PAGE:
What is it?
Our first impression of the Vauxhall Grandland X was of a crossover that was perfectly solid but did little to stand out. So we doubt many people were pondering what the ‘ultimate’ version of one would be.
Yet, here it is: the Vauxhall Grandland X Ultimate, a new range-topping trim that essentially amounts to Vauxhall ticking all the option boxes so you don’t have to.
That means there’s plenty of extra kit over the previous top-level Elite Nav trim’s already decent spec, including heated rear seats, a Denon audio system, LED headlights and a raft of driver assistance features such as park assist, automatic cruise control and a panoramic camera.
More significantly, the Ultimate model also comes with a new engine: a 2.0-litre turbo diesel with 175bhp and 295lb ft of torque, driven through an eight-speed automatic gearbox. Given neither of the two existing Grandland X engines — a 1.2-litre petrol and a 1.6-litre diesel — offers much in the way of dynamic excitement, the extra performance should be welcome.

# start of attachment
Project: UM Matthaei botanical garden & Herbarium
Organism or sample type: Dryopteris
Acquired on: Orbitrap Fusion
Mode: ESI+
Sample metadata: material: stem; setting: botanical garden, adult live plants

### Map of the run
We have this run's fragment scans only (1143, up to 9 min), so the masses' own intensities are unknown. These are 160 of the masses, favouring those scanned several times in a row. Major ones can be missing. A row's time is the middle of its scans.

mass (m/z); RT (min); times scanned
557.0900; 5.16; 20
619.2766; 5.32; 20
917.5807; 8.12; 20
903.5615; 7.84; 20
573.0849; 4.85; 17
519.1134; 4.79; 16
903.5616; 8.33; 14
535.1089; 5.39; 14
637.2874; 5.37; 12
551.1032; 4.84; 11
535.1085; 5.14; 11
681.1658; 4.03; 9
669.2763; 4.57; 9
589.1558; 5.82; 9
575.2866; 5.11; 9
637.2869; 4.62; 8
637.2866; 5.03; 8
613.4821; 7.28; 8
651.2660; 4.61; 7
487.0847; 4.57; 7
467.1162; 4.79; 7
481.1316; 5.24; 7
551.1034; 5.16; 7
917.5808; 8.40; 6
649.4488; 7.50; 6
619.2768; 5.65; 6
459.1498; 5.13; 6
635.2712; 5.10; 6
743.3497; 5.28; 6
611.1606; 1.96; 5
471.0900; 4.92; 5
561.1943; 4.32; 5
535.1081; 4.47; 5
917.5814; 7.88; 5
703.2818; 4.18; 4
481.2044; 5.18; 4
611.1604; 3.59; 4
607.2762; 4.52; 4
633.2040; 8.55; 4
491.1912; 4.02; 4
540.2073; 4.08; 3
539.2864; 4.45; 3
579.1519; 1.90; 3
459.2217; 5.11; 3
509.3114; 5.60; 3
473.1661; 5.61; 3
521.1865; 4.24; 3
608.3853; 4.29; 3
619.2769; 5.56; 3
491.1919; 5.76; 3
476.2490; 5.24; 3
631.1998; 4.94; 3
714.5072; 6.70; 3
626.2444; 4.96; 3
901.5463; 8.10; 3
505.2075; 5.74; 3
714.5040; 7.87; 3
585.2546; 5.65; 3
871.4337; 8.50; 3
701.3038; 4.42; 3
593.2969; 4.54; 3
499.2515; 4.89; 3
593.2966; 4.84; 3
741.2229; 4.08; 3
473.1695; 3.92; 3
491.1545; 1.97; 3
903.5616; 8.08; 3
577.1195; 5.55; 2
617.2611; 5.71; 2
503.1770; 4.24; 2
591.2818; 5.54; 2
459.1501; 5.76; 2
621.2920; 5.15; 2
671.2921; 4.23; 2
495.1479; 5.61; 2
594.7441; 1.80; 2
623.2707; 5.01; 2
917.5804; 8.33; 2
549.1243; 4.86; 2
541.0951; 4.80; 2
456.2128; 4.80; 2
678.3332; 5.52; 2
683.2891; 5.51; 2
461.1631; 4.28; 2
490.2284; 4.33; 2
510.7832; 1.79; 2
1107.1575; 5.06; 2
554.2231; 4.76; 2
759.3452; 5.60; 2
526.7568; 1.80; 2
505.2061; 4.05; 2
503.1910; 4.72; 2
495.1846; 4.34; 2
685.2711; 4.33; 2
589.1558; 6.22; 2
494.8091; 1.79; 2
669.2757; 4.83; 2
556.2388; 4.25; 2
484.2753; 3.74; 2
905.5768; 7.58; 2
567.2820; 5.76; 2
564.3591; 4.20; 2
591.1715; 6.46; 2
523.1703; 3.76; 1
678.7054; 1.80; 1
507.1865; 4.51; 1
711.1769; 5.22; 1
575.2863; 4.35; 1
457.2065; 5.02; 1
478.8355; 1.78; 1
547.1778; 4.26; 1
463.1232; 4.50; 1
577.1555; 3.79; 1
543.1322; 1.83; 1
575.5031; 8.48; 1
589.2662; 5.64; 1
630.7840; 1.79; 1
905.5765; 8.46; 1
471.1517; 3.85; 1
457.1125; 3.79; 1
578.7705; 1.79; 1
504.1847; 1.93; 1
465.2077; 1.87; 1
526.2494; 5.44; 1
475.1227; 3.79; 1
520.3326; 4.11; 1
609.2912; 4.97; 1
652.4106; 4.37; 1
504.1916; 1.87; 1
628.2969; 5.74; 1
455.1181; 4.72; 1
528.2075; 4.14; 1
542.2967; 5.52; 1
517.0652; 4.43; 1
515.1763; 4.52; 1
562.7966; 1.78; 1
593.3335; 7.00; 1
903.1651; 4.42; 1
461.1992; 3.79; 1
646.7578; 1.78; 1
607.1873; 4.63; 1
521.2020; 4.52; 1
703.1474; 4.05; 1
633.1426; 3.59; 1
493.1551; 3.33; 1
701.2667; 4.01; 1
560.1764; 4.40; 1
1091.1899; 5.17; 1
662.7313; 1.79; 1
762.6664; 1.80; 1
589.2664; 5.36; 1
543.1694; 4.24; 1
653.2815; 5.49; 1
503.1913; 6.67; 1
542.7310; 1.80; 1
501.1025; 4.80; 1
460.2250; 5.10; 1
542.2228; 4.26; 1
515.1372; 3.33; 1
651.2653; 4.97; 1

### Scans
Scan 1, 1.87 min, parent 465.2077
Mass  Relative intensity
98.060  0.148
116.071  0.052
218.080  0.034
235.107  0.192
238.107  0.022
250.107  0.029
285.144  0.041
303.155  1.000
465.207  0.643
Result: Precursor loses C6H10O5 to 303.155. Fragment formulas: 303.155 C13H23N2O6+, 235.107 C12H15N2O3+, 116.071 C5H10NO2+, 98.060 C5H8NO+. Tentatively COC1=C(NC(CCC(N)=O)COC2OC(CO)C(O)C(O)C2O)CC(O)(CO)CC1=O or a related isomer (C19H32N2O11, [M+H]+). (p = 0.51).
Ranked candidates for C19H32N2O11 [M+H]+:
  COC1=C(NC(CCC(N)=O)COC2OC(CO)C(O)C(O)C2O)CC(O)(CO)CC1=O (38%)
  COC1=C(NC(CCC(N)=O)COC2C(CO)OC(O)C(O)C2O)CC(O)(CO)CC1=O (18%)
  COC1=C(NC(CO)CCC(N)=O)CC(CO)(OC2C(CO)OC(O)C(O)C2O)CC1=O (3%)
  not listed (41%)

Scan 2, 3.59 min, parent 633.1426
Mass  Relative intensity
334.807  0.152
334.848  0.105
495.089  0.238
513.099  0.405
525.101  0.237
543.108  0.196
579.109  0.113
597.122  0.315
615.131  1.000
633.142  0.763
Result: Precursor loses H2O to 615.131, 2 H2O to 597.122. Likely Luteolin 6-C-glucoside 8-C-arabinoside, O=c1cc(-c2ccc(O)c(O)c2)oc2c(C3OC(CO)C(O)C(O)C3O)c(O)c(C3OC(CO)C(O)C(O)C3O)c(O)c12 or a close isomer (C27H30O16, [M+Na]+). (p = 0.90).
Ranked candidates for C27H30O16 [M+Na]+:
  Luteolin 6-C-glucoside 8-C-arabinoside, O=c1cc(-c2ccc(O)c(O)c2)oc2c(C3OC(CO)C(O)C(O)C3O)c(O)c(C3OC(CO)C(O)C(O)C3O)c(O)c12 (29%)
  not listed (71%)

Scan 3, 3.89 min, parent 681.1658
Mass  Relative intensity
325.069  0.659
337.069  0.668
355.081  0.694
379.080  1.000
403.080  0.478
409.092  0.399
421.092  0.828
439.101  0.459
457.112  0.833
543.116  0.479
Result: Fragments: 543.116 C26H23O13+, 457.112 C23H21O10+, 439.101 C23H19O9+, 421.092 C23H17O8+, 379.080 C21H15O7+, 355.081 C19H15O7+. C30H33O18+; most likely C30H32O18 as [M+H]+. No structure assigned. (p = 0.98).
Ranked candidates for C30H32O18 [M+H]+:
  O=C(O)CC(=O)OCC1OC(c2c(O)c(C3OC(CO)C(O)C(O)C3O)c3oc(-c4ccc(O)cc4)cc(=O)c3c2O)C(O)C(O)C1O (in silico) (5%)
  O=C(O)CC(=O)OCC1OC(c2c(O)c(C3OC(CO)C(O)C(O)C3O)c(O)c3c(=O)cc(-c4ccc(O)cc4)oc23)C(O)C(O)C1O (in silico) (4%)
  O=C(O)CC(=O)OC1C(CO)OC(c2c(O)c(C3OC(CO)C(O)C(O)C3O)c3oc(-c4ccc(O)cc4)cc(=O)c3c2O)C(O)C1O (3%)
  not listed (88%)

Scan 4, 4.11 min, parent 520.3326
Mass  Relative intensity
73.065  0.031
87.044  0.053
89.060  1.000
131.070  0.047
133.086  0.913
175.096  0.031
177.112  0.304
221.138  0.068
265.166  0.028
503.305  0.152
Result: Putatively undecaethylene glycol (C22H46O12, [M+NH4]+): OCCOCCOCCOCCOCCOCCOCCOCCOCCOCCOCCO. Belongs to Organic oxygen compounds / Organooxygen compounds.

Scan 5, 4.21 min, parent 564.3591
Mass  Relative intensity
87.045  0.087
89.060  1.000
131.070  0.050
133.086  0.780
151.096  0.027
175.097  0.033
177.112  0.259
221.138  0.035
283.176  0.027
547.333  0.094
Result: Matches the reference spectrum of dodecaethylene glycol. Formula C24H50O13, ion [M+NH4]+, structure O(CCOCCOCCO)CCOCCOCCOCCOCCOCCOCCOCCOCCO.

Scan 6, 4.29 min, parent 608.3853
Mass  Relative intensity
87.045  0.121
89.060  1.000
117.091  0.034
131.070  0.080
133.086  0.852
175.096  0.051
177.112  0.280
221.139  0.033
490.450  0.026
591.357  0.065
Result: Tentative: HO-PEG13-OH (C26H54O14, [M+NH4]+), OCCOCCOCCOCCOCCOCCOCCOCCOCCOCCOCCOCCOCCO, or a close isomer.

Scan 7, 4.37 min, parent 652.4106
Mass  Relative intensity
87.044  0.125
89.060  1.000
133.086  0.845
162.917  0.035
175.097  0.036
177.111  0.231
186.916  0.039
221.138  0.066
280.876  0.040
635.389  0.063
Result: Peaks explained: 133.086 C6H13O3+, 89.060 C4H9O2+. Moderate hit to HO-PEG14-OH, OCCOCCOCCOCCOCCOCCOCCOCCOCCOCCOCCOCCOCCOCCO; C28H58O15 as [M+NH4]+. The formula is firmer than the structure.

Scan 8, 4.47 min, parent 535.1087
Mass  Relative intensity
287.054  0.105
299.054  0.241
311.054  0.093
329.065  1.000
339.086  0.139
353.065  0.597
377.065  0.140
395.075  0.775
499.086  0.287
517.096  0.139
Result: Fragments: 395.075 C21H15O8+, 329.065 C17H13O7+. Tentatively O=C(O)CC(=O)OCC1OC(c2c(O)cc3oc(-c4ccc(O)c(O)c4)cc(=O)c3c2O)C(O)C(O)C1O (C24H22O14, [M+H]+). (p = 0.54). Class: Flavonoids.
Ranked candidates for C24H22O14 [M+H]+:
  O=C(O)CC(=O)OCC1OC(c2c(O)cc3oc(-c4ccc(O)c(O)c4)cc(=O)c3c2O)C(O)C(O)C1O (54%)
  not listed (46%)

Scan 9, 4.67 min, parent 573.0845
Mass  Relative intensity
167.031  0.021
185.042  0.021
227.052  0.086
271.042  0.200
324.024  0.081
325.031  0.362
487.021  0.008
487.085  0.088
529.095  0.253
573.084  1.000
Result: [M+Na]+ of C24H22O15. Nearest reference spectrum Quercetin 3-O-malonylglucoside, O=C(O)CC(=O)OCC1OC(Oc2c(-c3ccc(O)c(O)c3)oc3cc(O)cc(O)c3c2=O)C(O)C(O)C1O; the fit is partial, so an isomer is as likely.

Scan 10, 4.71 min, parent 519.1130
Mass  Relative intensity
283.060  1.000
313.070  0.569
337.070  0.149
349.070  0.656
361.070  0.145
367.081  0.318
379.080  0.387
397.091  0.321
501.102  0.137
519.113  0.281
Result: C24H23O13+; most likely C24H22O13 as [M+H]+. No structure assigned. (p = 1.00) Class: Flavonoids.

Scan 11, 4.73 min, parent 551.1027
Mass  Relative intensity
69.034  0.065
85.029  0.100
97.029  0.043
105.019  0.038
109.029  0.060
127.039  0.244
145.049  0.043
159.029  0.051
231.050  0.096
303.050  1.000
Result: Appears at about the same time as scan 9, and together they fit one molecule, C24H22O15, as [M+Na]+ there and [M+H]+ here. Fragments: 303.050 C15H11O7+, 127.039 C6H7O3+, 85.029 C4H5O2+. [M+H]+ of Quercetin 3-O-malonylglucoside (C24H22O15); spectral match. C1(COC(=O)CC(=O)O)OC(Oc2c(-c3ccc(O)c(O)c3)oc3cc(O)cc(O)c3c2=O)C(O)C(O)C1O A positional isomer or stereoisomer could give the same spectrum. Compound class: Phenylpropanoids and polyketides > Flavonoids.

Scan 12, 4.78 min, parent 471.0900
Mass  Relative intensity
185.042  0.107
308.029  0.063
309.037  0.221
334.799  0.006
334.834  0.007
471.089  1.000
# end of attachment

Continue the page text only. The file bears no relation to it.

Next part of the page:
But can that bigger engine and upgraded spec make the Grandland X stand out in the increasingly complicated crossover class?
What's it like?
The Grandland X is based on the Peugeot 3008 — in a deal done before the PSA Group bought Vauxhall — and, while arguably not as stylish as its French cousin, its well-proportioned exterior is a welcome addition to a class not known for outright style.
Inside, it’s a different story, with Peugeot’s i-Cockpit replaced with a far more standard design — a move that will please or disappoint, depending on your view of the French’s firm’s dash. That said, it’s hard to find much to complain about; it’s clear and well laid out, relatively comfortable and all solidly built, if not the last word in interior luxury.
Our previous experiences with the Grandland X revealed that the 1.6 diesel was a welcome step up from the smaller petrol unit, albeit still lacking in particular dynamic pep. The good news is that this 2.0 diesel is another step forward and is well suited to the crossover.
The engine adds a welcome note of dynamism to the car’s performance and is rarely found lacking for drive or torque when called upon. You wouldn’t get a truly sporting experience, but that’s hardly at the top of the priority list for most crossover buyers. Peppy, smooth performance in traffic, effortless long journey cruising and decent fuel economy are and, on those counts, the engine delivers what is required — if little else.